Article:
- Protection of orphans and children separated from their families. This includes providing education to all those aged fifteen and below (Article 24, Geneva Convention IV).
- During civilian internment, detaining powers shall ensure the education of children and young people either within internment or outside. Also, internees shall be granted the opportunity - through granting all possible facilities - to receive education, continue their studies, and take up new subjects, participate in sports and recreational activities (Article 94, Geneva Convention IV).
- The special protection of children, this includes the obligation of parties to the conflict to provide children with the care and aid they require, whether because of their age or for any other reason. This can be construed to include appropriate education (Article 77, Additional Protocol I).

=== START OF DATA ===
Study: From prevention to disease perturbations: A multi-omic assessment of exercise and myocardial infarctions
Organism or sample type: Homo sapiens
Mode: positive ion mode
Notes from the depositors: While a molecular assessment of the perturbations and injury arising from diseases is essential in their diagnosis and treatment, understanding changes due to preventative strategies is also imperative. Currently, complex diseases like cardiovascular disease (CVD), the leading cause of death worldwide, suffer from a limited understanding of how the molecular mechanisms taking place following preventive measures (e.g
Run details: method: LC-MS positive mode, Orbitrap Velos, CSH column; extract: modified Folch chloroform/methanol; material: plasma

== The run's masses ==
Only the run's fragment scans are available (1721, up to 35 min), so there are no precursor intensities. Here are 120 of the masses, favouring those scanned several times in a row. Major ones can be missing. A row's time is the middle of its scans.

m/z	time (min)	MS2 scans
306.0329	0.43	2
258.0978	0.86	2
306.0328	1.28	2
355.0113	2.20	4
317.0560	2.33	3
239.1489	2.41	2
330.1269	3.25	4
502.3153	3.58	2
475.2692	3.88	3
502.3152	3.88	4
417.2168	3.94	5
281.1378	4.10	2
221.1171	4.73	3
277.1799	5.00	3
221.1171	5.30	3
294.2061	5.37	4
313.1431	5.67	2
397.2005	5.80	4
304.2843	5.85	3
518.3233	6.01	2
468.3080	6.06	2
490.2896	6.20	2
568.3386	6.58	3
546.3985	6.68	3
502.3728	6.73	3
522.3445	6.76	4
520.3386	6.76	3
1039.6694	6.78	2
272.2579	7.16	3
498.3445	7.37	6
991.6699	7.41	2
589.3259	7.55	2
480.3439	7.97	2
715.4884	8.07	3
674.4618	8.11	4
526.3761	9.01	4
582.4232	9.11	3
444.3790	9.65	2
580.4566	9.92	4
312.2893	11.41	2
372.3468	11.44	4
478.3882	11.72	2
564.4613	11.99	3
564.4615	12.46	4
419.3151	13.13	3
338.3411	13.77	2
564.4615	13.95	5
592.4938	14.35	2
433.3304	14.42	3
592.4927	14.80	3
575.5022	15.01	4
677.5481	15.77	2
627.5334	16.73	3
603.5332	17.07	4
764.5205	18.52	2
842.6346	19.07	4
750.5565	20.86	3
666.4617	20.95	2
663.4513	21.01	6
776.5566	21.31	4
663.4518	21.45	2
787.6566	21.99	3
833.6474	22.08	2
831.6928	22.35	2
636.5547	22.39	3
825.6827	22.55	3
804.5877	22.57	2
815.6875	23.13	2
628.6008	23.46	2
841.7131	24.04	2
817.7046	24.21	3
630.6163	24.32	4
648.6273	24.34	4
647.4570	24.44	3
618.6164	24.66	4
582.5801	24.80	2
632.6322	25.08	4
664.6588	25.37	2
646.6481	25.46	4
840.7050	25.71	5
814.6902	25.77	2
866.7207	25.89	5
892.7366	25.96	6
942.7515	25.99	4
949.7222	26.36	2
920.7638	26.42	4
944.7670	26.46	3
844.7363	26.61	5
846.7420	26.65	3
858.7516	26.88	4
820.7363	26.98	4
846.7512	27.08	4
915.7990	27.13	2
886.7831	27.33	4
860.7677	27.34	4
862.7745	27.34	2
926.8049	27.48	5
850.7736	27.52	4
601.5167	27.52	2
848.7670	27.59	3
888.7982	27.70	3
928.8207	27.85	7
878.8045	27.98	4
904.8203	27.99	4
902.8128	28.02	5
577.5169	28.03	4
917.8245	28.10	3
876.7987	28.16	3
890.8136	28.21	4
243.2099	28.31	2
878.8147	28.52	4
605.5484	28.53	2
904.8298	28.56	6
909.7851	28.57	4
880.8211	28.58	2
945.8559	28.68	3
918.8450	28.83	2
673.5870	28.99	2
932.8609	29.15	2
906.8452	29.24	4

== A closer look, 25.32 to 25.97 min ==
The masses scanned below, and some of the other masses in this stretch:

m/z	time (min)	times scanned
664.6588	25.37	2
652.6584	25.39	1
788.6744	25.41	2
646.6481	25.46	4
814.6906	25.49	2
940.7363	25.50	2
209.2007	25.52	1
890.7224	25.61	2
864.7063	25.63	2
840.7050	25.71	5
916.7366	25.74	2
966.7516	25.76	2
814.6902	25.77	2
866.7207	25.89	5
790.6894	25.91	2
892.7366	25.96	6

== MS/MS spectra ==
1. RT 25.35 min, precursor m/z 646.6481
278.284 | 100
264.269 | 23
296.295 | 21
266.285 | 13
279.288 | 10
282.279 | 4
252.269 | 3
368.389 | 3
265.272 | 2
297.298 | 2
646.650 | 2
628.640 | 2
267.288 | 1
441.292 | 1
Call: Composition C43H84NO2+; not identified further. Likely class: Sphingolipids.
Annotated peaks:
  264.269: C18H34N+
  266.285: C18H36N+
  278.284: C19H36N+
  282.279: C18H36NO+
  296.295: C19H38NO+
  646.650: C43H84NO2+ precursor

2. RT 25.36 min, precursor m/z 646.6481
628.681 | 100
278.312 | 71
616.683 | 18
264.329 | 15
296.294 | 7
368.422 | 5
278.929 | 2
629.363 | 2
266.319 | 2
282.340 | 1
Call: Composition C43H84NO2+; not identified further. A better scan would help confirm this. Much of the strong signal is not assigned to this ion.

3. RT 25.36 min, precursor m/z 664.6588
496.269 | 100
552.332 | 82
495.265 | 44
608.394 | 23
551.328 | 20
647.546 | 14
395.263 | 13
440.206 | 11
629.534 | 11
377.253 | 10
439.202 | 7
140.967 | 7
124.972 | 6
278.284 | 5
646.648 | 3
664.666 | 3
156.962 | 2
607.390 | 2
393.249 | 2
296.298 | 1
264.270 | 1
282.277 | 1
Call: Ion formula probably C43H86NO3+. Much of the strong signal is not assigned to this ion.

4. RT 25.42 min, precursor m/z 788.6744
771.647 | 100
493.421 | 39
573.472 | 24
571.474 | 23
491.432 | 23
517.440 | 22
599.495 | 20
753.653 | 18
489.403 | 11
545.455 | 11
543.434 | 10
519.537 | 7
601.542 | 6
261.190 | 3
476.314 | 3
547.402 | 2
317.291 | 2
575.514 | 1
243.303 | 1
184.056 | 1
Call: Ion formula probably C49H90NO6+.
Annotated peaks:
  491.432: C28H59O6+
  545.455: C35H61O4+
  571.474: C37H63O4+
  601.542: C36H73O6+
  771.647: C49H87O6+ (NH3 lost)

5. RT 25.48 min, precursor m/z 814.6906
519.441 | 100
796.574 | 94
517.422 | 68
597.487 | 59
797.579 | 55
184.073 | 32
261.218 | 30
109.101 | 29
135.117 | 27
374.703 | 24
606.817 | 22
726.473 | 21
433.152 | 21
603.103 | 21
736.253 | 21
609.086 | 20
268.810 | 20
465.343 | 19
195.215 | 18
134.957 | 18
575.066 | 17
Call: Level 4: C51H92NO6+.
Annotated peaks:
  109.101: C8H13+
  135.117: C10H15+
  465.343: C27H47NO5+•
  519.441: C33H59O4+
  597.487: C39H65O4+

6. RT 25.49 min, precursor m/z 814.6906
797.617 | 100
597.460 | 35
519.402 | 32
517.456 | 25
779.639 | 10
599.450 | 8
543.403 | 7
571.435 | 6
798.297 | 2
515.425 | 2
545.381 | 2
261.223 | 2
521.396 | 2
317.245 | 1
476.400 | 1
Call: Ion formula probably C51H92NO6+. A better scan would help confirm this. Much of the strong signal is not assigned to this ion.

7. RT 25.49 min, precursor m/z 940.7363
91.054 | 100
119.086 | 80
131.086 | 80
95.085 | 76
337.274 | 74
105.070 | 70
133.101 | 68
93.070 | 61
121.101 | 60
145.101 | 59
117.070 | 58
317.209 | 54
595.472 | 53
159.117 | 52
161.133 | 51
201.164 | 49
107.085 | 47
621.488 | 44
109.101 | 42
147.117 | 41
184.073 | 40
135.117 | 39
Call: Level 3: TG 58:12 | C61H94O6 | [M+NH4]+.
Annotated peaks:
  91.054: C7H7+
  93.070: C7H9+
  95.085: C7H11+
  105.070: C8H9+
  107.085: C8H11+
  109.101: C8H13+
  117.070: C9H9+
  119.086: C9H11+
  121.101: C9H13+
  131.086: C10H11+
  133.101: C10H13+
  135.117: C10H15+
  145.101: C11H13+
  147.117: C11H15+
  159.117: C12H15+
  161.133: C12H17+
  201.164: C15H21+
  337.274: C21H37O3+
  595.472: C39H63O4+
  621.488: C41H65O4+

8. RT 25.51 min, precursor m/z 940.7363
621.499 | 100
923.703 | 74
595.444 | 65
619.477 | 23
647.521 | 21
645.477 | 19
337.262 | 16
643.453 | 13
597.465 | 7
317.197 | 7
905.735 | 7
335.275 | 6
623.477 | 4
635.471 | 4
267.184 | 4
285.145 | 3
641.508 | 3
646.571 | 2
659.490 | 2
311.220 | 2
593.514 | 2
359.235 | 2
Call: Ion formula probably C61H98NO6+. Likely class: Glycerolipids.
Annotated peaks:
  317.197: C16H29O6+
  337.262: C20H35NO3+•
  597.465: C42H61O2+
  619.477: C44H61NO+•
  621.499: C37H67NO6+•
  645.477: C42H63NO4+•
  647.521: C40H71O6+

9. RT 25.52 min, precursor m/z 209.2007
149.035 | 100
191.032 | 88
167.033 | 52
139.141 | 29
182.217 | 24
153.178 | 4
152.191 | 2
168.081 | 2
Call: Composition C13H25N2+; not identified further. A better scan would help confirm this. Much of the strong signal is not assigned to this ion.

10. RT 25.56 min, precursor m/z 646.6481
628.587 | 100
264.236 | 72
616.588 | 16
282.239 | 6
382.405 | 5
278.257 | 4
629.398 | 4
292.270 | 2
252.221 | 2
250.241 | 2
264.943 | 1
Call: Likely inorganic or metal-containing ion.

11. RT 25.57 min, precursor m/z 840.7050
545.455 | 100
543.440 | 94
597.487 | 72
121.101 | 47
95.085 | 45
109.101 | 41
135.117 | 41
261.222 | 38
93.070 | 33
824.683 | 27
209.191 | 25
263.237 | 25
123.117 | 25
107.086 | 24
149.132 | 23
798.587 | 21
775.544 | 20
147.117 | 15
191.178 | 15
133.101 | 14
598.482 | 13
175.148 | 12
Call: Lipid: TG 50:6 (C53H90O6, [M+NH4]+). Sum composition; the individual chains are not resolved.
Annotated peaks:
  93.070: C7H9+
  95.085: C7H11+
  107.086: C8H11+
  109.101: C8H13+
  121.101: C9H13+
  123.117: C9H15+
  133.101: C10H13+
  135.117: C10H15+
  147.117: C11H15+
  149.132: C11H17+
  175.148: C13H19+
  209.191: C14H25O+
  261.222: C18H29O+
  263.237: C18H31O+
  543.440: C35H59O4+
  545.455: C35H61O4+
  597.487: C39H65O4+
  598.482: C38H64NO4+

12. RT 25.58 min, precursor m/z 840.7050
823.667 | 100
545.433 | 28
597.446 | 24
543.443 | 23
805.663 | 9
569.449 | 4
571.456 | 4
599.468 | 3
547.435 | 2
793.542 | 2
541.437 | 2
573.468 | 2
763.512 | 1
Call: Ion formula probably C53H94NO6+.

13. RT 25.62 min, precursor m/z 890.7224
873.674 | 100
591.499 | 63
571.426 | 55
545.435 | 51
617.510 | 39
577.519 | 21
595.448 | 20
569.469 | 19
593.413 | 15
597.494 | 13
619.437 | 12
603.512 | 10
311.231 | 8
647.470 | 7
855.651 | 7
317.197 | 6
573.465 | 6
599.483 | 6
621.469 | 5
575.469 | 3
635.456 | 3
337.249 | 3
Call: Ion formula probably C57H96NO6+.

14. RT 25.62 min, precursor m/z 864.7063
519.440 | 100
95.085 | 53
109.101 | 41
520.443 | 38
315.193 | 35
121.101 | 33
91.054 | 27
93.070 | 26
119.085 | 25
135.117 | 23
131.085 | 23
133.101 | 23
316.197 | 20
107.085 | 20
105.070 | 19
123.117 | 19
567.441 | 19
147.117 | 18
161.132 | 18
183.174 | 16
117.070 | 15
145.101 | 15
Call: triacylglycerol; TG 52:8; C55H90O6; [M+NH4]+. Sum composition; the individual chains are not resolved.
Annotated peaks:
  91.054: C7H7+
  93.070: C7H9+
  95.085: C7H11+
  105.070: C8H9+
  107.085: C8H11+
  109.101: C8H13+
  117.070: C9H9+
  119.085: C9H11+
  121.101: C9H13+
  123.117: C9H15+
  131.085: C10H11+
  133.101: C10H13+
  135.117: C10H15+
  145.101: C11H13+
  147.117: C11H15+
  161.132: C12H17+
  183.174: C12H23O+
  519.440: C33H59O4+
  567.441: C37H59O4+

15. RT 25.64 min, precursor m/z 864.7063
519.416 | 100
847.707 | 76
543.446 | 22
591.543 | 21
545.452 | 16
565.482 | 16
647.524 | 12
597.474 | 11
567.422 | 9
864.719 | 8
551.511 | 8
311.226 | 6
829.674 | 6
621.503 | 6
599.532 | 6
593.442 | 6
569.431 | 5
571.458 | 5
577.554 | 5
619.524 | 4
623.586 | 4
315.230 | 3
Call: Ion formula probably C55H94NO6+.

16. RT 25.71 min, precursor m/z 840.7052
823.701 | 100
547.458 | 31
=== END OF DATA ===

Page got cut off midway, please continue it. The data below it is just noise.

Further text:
- In times of belligerent occupation, occupying powers shall facilitate the working of educational institutions and ensure, where possible, that education is provided by persons of the learner’s own nationality, language and religion (Article 50' Geneva Convention IV).
- In civil conflicts, children shall receive an education, including religious and moral education consistent with the religious and moral convictions of their parents or guardians (Article 4, Additional Protocol II).
- It is also worth mentioning the International Safe Schools Declaration adopted in 2015, a non legally binding instruments, which includes the Guidelines for Protecting Schools and Universities from Military Use.
- International Safe Schools Declaration (2015) which includes the Guidelines for Protecting Schools and Universities from Military Use. There are currently (as of 16 June 2017) 66 endorsements of the Declaration